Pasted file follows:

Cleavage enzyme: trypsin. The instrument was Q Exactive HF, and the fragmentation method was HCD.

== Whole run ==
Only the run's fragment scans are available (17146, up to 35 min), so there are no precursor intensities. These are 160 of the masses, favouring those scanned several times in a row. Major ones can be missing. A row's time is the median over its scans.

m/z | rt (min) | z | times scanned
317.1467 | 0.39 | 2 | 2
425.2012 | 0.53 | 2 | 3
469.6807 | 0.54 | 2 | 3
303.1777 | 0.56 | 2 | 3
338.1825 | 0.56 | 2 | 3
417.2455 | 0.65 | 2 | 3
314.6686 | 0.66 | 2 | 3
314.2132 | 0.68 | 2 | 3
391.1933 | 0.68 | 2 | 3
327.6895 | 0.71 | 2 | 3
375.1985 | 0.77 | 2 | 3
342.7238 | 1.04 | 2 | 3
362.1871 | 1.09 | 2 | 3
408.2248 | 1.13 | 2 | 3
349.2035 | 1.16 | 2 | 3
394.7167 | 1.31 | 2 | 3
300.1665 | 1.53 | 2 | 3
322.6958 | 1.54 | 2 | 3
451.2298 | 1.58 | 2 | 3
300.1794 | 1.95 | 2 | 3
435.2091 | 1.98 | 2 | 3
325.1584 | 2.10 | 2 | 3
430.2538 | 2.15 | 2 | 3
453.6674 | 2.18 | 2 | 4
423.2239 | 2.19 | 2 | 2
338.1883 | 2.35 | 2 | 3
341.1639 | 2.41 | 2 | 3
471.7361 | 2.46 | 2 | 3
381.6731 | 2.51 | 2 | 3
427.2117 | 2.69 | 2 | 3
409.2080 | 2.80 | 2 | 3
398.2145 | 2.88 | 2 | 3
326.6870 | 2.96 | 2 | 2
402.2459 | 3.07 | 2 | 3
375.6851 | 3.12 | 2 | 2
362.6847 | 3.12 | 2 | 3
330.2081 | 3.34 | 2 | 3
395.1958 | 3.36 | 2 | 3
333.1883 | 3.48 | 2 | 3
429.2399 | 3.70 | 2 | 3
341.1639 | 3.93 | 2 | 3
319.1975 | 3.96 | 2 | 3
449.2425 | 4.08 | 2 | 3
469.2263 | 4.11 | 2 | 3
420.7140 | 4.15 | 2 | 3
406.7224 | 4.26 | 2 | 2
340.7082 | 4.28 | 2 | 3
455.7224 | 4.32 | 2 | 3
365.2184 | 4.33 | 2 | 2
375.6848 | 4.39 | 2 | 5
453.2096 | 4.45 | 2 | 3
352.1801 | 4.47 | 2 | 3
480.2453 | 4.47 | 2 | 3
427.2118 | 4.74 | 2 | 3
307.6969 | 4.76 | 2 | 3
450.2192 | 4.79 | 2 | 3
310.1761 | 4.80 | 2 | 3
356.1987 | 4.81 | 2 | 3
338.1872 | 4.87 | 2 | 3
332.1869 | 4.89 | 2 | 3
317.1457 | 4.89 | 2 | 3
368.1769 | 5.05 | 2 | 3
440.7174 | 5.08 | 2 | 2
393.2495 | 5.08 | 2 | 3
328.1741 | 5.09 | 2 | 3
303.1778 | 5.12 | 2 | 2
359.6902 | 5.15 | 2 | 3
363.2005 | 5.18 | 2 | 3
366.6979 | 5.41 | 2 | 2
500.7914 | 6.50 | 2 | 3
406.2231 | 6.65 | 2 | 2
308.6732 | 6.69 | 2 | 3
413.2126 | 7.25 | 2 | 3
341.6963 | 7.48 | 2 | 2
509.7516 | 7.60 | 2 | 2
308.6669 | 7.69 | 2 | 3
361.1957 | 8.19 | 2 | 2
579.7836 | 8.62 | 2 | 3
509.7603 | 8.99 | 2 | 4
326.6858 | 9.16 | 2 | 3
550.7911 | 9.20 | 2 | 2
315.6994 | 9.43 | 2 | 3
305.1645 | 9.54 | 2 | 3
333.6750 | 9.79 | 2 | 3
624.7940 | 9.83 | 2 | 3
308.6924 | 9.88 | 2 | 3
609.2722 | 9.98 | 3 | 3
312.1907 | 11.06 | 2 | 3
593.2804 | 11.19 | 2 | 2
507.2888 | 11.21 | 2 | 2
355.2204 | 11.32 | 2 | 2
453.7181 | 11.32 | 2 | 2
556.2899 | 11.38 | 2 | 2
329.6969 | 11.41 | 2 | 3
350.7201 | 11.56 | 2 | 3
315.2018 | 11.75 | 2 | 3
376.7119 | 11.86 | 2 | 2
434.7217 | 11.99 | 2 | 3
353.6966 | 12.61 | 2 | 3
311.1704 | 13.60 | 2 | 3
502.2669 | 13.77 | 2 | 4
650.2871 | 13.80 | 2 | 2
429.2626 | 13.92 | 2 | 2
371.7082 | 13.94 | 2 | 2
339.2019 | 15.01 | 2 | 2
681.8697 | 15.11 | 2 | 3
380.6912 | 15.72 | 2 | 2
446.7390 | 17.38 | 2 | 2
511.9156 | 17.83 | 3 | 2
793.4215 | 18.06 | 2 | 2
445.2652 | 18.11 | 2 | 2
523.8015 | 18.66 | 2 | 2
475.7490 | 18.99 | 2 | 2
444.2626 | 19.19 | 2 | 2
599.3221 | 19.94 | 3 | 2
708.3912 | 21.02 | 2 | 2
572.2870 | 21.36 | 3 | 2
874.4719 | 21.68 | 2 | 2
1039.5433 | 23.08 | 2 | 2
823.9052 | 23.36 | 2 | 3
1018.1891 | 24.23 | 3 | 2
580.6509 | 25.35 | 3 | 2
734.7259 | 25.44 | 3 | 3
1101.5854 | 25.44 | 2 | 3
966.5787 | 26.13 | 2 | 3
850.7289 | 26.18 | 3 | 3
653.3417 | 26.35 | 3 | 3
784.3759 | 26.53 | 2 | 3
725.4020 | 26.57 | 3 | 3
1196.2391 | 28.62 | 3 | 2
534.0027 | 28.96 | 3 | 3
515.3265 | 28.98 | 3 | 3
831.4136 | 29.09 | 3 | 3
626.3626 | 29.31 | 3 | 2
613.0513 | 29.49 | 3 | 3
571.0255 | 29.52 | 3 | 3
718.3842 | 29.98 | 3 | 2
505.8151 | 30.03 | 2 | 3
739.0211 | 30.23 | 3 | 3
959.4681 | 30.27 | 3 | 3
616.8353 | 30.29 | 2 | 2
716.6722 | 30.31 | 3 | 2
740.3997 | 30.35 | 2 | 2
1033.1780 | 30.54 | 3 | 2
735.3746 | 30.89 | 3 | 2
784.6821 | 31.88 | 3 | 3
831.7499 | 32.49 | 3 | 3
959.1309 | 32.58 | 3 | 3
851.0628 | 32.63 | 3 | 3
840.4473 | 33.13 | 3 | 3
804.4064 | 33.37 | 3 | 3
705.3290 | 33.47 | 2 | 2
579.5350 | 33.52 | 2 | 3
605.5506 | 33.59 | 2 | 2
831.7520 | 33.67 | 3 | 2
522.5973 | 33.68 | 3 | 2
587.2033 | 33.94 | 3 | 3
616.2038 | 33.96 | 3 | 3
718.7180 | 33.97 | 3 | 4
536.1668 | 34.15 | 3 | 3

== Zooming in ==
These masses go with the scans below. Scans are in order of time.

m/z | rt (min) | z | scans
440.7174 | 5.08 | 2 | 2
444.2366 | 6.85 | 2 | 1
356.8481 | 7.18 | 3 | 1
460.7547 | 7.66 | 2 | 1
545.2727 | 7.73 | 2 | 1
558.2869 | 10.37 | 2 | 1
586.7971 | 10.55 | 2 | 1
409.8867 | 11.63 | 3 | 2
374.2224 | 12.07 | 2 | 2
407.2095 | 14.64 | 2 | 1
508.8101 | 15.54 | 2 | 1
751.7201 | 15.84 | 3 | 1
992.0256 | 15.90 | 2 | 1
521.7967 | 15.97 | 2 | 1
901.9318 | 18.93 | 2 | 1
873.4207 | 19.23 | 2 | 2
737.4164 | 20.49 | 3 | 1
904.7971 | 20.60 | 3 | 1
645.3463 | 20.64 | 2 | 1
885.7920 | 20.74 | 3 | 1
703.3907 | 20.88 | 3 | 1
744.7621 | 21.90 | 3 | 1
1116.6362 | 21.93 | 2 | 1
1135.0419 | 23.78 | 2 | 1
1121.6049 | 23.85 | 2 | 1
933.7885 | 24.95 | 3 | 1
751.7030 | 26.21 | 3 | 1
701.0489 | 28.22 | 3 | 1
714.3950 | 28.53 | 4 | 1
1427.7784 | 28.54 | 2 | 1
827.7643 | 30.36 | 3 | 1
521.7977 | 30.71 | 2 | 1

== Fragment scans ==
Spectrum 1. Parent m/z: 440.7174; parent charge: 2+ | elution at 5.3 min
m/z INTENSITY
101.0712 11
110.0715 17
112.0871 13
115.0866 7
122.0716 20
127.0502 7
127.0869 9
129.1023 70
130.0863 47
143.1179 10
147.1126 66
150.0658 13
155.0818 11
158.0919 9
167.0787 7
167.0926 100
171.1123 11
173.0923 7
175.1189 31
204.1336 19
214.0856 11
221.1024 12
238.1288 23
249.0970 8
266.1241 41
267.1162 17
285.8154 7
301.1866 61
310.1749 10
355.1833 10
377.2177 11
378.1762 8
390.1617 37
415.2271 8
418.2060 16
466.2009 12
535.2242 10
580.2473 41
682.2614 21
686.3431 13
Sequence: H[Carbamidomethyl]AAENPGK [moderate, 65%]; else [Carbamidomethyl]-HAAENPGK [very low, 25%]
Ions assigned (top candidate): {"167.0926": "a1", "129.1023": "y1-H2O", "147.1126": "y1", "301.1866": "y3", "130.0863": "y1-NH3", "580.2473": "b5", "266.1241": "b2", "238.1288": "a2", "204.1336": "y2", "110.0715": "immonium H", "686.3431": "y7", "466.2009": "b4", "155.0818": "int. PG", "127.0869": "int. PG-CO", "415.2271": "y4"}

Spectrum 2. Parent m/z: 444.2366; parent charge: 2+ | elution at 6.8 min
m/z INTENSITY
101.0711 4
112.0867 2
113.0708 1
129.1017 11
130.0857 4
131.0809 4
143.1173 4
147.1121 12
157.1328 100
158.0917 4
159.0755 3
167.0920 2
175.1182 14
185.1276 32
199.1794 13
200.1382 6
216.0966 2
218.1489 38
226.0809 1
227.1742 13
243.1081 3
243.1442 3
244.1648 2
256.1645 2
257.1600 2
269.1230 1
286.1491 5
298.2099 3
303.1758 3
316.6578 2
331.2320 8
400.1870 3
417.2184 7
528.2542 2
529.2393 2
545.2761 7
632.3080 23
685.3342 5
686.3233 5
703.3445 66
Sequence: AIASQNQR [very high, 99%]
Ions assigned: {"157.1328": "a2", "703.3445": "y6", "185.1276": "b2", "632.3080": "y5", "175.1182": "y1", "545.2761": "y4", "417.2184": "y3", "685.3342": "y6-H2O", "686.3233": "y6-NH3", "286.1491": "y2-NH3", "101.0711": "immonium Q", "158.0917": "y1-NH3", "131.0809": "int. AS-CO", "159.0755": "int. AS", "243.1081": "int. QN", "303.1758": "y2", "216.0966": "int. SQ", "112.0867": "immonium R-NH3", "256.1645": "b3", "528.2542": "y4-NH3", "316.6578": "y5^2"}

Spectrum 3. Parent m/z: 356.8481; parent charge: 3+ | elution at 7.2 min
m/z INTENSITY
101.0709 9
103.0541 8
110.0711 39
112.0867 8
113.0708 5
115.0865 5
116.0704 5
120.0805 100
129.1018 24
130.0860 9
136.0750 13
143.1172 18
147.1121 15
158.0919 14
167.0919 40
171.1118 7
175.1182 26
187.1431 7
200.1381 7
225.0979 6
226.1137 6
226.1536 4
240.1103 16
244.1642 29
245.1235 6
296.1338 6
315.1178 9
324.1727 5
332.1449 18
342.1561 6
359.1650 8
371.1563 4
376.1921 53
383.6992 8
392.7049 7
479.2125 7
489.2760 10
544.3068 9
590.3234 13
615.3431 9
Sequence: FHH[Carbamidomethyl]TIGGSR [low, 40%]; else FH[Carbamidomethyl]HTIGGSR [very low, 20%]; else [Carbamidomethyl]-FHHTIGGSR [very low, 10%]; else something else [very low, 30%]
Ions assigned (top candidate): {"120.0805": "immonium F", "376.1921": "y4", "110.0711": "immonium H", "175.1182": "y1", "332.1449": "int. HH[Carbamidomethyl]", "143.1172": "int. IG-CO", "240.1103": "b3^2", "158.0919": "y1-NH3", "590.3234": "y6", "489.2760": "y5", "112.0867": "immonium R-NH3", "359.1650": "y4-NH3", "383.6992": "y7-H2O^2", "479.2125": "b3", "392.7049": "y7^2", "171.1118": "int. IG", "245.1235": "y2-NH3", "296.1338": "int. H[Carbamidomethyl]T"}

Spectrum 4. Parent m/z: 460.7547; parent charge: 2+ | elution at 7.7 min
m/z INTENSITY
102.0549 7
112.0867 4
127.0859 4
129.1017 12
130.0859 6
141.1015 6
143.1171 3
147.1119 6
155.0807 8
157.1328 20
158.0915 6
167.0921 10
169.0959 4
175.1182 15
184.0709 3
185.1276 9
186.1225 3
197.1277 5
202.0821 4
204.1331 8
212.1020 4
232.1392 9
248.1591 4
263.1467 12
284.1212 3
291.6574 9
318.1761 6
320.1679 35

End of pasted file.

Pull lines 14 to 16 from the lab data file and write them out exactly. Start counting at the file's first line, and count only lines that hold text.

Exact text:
327.6895 | 0.71 | 2 | 3
375.1985 | 0.77 | 2 | 3
342.7238 | 1.04 | 2 | 3